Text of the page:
Remove checkpoints on SD and US highways or face legal action, Noem tells two tribal leaders

Capitol News Bureau

FILE – In this Wednesday, March 18, 2020 file photo, South Dakota Gov. Kristi Noem, left, updates media on the COVID-19 pandemic during a press conference at Monument Health in Rapid City, S.D. Gov. Noem on Monday, April, 6, 2020, doubled down on her effort to allow non-essential businesses in South Dakota to stay open through the coronavirus crisis despite calls for more action.The Republican governor did dial up the pressure on businesses and people particularly at-risk of hospitalization to limit the spread of infections. (Jeff Easton/Rapid City Journal via AP, File)

SUNDAY UPDATE: Dewey County Sheriff Les Mayer said via a Facebook message Saturday night that a photo sent with the Cheyenne River Sioux Tribe’s official statement Friday didn’t accurately depict the situation. The photo showed a pickup truck with the logo ‘Dewey County Sheriff.’ 

“The Dewey county Sheriff’s office is not assisting in the checkpoints. The tribe used one of our vehicles because theirs quit working. In the interest of safety for the traveling public we allowed them to use an old unit so they had red and blue lights at their checkpoint,” Mayer’s message said. 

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PIERRE, S.D. (KELO) — Governor Kristi Noem sent letters Friday to the elected heads of the Cheyenne River Sioux Tribe and the Oglala Sioux Tribe, telling them they had 48 hours to take down traffic checkpoints on the US and state highways at the edges of their reservations, or face legal action.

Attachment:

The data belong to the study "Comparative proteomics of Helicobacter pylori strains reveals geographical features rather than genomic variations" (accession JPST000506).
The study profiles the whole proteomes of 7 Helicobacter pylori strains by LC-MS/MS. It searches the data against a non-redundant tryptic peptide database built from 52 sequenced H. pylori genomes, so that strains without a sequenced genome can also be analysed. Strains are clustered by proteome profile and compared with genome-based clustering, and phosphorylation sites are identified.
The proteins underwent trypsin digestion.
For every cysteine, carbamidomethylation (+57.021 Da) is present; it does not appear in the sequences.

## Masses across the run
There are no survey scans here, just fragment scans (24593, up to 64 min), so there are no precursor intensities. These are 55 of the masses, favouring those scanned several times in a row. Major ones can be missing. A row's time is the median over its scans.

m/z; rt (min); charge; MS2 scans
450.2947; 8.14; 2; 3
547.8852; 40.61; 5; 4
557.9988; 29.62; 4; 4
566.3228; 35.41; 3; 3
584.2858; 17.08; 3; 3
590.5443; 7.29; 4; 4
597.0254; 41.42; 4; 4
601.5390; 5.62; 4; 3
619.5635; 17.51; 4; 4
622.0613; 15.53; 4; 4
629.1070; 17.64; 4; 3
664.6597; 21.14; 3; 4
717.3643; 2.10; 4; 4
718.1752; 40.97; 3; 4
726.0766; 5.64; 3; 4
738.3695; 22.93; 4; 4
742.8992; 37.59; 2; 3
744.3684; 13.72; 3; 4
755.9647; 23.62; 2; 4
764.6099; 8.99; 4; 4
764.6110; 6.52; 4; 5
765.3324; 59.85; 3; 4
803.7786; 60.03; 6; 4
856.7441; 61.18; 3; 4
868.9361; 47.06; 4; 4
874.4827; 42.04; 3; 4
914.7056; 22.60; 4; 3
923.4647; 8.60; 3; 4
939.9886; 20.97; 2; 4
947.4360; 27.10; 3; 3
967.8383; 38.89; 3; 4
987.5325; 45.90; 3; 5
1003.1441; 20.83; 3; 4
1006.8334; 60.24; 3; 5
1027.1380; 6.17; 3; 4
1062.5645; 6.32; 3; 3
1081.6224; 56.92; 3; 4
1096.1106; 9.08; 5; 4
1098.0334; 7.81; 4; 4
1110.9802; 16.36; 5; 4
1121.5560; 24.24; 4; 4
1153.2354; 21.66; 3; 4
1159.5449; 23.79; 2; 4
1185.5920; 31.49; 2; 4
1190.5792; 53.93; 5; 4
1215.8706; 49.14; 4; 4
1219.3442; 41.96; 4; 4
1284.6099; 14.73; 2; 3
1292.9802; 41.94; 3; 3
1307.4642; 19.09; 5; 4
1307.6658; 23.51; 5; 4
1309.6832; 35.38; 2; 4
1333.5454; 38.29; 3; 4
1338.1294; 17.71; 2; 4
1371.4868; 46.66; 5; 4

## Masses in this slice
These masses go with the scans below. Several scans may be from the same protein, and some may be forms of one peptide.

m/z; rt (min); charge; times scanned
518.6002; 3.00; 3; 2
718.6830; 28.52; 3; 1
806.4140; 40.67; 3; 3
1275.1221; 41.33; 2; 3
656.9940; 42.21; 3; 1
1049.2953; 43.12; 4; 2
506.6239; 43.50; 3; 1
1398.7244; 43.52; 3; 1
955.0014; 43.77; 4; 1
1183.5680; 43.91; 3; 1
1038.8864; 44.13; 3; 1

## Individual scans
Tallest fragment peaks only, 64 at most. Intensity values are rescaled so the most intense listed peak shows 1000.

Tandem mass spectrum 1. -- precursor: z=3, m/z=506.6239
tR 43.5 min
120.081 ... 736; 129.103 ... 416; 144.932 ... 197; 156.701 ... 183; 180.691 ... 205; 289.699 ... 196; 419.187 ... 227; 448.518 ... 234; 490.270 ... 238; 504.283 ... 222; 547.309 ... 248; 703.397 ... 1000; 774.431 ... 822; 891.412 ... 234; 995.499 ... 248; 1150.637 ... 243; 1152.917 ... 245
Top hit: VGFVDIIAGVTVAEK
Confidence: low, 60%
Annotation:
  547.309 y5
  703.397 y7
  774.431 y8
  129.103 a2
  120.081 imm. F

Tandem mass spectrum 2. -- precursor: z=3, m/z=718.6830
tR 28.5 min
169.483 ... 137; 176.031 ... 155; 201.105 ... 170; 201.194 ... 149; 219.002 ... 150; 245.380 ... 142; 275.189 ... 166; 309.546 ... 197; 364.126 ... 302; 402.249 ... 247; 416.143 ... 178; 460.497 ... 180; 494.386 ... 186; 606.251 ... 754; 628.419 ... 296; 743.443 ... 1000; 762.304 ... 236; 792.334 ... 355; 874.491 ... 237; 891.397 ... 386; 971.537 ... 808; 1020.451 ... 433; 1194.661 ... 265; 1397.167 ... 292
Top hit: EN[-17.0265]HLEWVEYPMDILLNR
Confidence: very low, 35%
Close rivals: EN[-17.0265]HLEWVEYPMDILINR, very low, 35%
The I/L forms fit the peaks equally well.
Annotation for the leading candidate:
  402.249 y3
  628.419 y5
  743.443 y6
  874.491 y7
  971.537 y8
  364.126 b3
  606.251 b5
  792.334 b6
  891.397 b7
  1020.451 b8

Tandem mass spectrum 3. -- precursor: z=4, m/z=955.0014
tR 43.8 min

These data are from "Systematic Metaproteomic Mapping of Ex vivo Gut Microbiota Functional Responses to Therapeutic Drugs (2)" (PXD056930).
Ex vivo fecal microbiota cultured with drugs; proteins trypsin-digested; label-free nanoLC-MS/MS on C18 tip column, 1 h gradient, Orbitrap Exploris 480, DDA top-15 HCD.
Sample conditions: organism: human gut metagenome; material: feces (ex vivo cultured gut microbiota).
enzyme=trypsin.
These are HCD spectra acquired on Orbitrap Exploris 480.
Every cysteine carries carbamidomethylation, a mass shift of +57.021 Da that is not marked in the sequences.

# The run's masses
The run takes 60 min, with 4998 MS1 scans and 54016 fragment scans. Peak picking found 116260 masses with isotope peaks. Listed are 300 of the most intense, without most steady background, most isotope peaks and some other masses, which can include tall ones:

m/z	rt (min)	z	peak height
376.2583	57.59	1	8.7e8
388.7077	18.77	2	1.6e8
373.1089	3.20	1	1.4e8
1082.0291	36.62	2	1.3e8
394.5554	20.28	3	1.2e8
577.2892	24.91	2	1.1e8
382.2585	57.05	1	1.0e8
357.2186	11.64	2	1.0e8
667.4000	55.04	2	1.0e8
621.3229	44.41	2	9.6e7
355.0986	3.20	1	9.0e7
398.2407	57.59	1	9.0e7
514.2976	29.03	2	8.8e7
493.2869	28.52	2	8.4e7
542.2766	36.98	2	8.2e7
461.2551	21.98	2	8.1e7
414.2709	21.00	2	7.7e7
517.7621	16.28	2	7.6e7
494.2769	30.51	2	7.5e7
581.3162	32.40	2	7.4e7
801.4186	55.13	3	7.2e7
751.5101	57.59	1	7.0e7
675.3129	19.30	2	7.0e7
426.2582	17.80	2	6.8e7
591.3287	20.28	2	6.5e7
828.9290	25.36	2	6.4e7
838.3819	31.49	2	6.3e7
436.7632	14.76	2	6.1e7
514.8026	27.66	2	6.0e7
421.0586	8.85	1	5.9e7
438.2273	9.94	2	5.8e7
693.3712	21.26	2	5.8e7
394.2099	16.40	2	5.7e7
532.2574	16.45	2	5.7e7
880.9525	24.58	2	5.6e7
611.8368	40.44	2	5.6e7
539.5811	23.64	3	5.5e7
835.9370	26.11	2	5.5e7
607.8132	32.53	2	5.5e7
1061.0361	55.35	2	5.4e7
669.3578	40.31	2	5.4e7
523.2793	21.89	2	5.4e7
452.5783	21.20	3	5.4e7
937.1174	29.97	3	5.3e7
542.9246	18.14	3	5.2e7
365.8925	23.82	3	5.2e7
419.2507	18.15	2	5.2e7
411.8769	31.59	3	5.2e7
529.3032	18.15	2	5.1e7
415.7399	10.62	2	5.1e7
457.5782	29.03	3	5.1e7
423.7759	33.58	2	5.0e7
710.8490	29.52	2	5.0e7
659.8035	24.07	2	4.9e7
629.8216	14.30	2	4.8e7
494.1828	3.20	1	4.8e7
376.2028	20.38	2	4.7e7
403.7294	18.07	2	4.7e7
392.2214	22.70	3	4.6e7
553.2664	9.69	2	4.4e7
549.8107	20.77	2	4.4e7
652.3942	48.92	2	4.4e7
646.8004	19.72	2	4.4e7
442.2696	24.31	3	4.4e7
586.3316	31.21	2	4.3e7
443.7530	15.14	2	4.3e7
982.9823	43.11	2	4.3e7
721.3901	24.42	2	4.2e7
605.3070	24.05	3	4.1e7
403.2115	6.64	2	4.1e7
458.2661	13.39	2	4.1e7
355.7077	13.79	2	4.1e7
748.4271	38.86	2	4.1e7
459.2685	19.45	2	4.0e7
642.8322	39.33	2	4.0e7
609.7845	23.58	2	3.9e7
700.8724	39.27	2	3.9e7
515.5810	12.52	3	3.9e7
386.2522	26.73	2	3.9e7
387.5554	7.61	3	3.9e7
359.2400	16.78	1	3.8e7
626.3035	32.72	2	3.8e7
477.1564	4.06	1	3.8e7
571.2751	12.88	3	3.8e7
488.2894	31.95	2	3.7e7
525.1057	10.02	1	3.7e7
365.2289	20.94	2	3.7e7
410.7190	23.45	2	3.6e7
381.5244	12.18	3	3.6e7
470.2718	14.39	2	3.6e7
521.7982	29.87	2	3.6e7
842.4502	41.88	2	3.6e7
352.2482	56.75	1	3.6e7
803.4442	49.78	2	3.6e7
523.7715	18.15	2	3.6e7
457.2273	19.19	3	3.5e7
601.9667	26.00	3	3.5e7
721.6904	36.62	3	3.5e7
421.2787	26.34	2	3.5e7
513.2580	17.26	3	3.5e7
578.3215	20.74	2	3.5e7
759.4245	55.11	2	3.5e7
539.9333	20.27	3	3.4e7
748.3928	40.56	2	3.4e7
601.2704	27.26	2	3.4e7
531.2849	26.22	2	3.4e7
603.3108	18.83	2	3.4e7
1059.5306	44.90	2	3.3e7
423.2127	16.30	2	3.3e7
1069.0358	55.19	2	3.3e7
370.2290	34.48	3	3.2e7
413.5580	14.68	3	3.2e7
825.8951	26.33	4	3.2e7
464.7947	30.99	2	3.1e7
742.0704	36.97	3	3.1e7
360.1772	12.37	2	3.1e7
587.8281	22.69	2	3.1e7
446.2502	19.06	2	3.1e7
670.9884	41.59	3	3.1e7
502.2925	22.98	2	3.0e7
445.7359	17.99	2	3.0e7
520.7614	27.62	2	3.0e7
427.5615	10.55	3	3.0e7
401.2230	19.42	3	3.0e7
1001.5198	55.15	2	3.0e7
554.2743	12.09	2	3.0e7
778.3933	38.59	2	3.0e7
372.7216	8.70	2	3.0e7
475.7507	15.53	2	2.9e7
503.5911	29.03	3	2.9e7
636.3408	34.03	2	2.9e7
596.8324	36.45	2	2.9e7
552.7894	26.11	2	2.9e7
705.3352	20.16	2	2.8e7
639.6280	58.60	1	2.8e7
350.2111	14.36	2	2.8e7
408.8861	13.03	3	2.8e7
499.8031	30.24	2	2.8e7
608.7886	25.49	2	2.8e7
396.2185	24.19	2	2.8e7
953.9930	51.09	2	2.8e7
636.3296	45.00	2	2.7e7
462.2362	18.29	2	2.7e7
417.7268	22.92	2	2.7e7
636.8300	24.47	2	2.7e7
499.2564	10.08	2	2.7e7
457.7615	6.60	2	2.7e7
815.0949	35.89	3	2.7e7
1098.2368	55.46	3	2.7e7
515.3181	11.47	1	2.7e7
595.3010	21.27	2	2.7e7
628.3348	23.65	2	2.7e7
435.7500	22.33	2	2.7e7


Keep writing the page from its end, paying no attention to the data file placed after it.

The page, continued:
Cheyenne River Sioux Tribal Chairman Harold Frazier in turn said he wanted to speak with tribal council members before publicly commenting. He didn’t indicate any willingness to lift the checkpoints that went up as part of the response to the COVID-19 pandemic.

“I know a lot of people are getting antsy,” Frazier said in a midday radio broadcast. He said people need to stay strong.

“I just don’t see any time soon when we would start going back,” Frazier said, adding that it remains important for the tribal government to “stay the course.”

Frazier later issued a statement that said, in part: “Many have been inconvenienced by the current situation but the virus does not differentiate between members and non-members. It obligates us to protect everyone on the reservation regardless of political distinctions. We will not apologize for being an island of safety in a sea of uncertainty and death.”

Noem cited an April 8 memorandum issued by the federal Bureau of Indian Affairs.

“The memo makes it clear that tribes must consult with the state of South Dakota and enter into an agreement with the state before closing or restricting travel on State or US Highways. Neither consultation nor agreement among the tribal and state government occurred.  Regardless, the Cheyenne River Sioux Tribe and the Oglala Sioux Tribe established checkpoints on State and US Highways to control and restrict non-tribal member travel,” Noem’s letter said.

The South Dakota Department of Transportation on its 511 traveler-information system meanwhile was still showing ‘disturbance’ areas Friday afternoon at checkpoint locations on highways SD 20, US 212, and SD 34 in the area of the Cheyenne River reservation; and on highways SD 44 and US 18 in the area of the Pine Ridge reservation.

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